Edelle McMahon, one of Northern Ireland’s best kept secrets, recently released her debut album ‘Adventures in Narcissism’ and the critics have had their say – and they are on side. She may have been lurking in the shadows for a while but with raving reviews, the light has shone her way, highlighting her quality and personality. We reviewed her launch night in the Accidental Theatre last year – she went down a storm.
Edelle grew up in Monaghan and from an early age she was keen on singing before eventually seeking to become independent, “I was always a singer and I was always a show-off. I was singing way before I could sing. I used to be awful. Eventually I started to listen and singing is 70% listening. I didn’t want to be dependent on other people for backing. I think, even at 10, my independent streak made me want to accompany myself.” Her parents eventually caved in to the singer’s wishes after an unsuccessful period on the tinwhistle. “Mum and Dad thought it would be the same story so they bought me a cheap guitar from the Argos catalogue and they never had to ask me if I’ve done my practice. My cousin gave me a year’s lessons and I’ve never looked back. It was hands down the best present anyone has ever bought me.”
Her main influence at the time was the church and remained part of choirs and performed at weddings and funerals for family and friends. “A big influence, that’s not terribly fashionable, would have been the church. Our sister and I were in the church choir since we were tots. My cousins both played guitar in choirs so I’d bring my guitar along and they’d teach me a few things, and this was after I stopped getting lessons. There was also my mentor Gerard McQuadie, my Irish dancing teacher. When you’re growing up in County Monaghan in the early 80s, your choices were limited. Gerard was an incredible musician himself and for people he thought had something special, he would teach them some extra stuff so he taught me Sean-nÓs – traditional Irish singing – and storytelling – a lot of trad roots. Then there’s Christy Moore, Mary Black and as I got older I got into The 4 Of Us, and I still love them. Such lovely guys!”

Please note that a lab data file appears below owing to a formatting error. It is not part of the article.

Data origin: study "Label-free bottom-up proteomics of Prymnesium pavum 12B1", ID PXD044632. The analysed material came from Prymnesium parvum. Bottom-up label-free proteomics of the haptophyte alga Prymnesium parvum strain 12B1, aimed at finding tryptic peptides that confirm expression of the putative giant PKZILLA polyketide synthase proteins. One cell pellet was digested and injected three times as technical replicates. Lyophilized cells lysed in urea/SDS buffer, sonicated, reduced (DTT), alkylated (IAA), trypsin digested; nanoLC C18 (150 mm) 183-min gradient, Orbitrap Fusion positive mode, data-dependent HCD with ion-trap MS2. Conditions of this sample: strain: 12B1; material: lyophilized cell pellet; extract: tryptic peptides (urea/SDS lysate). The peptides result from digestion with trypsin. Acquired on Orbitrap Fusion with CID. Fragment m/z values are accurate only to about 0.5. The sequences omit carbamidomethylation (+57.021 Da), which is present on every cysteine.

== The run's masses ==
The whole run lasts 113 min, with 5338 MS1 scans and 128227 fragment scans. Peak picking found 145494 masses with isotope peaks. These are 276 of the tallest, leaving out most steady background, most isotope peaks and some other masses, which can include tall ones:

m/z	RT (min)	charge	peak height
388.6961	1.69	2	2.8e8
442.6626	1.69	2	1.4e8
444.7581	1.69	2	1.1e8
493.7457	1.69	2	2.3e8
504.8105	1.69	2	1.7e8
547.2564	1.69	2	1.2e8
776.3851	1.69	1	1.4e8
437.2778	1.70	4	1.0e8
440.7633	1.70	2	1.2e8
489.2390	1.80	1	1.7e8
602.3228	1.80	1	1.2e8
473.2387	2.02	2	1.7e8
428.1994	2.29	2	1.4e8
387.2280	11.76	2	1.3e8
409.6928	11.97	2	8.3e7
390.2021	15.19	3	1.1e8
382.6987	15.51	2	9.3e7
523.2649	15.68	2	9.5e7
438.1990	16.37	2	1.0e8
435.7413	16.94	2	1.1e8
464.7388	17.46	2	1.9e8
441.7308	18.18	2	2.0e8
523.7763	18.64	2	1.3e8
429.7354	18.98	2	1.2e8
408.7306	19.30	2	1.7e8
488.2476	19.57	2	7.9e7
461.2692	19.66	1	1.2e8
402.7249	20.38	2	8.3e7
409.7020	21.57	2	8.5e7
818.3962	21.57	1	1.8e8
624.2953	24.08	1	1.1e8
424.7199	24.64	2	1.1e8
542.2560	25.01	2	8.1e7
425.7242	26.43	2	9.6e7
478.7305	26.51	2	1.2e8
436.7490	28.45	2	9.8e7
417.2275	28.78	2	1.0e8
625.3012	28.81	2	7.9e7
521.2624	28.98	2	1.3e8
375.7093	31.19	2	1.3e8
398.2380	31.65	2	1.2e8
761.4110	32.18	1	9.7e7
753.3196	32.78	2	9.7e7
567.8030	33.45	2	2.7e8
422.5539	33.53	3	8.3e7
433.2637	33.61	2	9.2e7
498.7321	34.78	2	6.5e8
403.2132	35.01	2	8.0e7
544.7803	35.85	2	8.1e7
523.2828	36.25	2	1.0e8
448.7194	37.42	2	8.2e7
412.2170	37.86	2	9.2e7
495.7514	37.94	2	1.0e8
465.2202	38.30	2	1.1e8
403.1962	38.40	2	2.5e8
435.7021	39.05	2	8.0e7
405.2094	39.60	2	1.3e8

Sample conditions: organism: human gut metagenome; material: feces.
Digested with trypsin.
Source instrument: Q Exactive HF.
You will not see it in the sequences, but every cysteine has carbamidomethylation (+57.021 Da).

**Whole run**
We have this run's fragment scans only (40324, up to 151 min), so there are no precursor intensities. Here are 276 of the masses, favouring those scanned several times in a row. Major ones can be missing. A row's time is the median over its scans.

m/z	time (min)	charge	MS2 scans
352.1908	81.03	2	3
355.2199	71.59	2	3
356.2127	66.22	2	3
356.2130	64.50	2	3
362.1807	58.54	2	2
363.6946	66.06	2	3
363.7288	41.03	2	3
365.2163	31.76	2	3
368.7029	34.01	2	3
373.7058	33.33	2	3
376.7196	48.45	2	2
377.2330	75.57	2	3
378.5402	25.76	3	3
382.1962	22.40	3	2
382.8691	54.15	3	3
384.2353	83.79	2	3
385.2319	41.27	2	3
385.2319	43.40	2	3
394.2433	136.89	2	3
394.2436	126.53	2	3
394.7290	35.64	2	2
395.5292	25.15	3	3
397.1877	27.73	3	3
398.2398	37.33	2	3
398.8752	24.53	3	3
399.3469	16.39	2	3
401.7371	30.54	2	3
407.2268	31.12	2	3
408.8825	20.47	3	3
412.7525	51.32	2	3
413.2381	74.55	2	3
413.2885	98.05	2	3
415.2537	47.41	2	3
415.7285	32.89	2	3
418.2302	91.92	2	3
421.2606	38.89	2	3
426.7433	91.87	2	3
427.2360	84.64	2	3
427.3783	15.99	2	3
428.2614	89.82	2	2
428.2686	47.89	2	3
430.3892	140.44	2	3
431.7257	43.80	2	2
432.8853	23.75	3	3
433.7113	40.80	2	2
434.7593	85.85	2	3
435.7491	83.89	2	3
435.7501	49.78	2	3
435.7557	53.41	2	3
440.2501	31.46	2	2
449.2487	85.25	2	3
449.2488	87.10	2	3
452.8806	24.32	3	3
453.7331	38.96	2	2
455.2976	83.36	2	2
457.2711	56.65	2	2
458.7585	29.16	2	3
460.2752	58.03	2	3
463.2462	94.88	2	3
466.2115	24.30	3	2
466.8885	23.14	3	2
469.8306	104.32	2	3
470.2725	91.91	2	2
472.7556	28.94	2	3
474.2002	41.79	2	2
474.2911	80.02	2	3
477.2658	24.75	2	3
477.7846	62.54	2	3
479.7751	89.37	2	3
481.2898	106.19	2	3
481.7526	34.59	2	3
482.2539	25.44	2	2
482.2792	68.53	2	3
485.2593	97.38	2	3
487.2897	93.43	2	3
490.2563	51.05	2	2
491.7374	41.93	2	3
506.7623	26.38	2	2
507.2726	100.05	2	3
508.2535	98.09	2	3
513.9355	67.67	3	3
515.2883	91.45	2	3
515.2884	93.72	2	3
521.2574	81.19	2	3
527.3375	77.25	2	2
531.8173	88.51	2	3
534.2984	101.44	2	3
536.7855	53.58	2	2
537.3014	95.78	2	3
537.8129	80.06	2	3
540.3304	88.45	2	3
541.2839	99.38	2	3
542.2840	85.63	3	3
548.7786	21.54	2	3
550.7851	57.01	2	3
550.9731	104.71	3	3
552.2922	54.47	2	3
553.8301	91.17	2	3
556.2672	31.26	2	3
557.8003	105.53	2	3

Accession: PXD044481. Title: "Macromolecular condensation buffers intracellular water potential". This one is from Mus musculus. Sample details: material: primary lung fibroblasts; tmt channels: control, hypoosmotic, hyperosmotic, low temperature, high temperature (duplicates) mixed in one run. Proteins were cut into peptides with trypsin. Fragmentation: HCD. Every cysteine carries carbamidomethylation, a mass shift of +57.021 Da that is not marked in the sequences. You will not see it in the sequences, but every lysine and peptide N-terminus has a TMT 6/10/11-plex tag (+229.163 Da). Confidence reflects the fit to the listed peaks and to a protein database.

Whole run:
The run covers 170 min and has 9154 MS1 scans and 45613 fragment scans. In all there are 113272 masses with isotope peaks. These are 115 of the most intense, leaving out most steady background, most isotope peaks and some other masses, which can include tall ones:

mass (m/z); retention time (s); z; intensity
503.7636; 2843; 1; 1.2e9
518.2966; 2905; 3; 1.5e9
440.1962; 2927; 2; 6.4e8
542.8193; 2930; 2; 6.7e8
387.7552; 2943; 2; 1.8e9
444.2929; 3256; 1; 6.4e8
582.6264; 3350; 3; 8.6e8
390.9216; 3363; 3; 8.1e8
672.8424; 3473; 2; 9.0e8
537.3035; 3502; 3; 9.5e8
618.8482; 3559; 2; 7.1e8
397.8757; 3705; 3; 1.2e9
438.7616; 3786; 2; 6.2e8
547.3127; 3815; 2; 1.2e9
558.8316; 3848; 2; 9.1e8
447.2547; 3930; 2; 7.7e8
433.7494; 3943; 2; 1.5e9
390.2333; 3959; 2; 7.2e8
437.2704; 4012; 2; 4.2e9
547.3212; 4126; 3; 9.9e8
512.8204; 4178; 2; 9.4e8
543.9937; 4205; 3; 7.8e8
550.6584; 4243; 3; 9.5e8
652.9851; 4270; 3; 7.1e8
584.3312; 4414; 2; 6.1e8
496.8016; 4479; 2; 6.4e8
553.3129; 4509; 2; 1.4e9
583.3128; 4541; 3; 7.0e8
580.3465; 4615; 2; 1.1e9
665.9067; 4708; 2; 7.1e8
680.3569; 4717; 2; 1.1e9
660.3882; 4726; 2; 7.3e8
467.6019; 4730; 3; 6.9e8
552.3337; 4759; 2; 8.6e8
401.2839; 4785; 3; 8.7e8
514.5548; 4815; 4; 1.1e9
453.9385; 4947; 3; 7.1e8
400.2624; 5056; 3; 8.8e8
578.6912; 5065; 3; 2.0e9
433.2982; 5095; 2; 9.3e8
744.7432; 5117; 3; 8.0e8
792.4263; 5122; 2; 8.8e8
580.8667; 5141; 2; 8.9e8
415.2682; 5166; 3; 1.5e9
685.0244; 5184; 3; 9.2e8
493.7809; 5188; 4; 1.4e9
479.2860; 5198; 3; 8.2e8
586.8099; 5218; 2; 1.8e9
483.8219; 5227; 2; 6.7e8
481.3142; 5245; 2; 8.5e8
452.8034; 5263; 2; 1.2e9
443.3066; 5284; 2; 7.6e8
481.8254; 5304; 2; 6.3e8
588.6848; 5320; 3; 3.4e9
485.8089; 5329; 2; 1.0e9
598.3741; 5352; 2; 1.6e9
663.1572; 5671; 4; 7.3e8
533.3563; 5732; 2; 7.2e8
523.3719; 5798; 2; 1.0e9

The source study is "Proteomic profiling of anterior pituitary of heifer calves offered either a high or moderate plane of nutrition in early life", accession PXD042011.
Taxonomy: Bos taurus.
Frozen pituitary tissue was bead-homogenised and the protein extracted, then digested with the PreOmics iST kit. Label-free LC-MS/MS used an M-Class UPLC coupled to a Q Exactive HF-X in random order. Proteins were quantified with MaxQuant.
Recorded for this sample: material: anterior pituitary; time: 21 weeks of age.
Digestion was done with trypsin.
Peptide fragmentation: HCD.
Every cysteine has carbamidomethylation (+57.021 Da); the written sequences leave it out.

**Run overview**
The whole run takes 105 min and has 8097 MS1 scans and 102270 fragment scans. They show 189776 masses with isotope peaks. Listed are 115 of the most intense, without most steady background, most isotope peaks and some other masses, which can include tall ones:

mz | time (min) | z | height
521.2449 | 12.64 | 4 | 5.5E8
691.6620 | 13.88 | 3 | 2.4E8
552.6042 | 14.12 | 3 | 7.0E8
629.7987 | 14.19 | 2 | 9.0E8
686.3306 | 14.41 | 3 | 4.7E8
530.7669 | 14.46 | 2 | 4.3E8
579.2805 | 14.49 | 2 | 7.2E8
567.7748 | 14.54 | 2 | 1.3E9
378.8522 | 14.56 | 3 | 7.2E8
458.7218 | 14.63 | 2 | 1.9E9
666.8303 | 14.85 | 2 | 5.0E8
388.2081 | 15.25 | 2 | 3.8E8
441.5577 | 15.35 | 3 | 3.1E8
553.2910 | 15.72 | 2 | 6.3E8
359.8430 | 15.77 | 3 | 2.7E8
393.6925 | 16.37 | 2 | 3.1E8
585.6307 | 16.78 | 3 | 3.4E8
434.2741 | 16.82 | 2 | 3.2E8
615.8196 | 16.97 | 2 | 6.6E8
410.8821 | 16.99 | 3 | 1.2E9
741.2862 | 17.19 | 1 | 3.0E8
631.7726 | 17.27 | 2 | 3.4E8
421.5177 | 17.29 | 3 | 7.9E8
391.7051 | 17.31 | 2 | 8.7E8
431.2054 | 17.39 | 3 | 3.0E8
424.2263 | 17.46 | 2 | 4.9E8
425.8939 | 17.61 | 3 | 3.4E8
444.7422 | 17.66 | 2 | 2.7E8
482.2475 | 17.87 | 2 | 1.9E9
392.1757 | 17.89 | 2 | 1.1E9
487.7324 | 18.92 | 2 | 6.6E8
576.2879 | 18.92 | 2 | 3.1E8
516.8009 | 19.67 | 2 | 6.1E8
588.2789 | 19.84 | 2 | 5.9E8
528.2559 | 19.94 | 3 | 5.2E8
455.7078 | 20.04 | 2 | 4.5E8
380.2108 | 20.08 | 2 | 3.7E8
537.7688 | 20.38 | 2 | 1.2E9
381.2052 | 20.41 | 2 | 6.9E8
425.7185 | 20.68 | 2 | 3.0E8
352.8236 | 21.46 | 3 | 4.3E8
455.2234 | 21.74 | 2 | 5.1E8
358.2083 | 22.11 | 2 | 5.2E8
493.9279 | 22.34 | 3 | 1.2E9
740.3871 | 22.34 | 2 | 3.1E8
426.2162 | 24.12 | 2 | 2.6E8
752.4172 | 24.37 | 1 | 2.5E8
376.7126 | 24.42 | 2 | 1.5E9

Edelle doesn’t recall the first time she performed publicly however she remembers the first time in Belfast fondly. “The first open mic in Belfast was in 2003/4 and it was lovely. The John Hewitt open mic night on a Monday and I got a new guitar and Geoff [Hatt, friend] had been on at me for a while to go on and this was long before I had any notion about being a songwriter, it was just covers for me. I did about two or three songs and I was shitting myself. I’ve been performing in church, weddings for friends and family and it was all fine. When I moved to Belfast in the late 90s, nobody wanted to hear folk music. No-one was interested in the stuff I was doing so I lost a lot of confidence in myself as a performer in Belfast so when I decided to go down and do the open mic night in Belfast, I felt like a real fish out of water. No-one is gonna listen. But the audience were really kind and it can be tough down there, a loud crowd but they were really quiet. It really gave me a taste for it.”
Her debut album Adventures in Narcissism was released in November 2017 and has been received well by press and fans alike. “The album came about in a weird way. I originally went in to do an EP because I kept getting asked ‘do I have an album coming out’ and I was getting quite embarassed that I didn’t. So I eventually bit the bullet and decided I was just going to have to do this. I came quite late to songwriting. I didn’t start writing until my late 30s so I’ve been writing for about 7 or 8 years.” When asked what she thought the reason was for the long wait to finally get into songwriting, Edelle explained “Confidence. I always thought to myself, ‘I’m just a singer, I’m not a songwriter, I don’t have that gift’.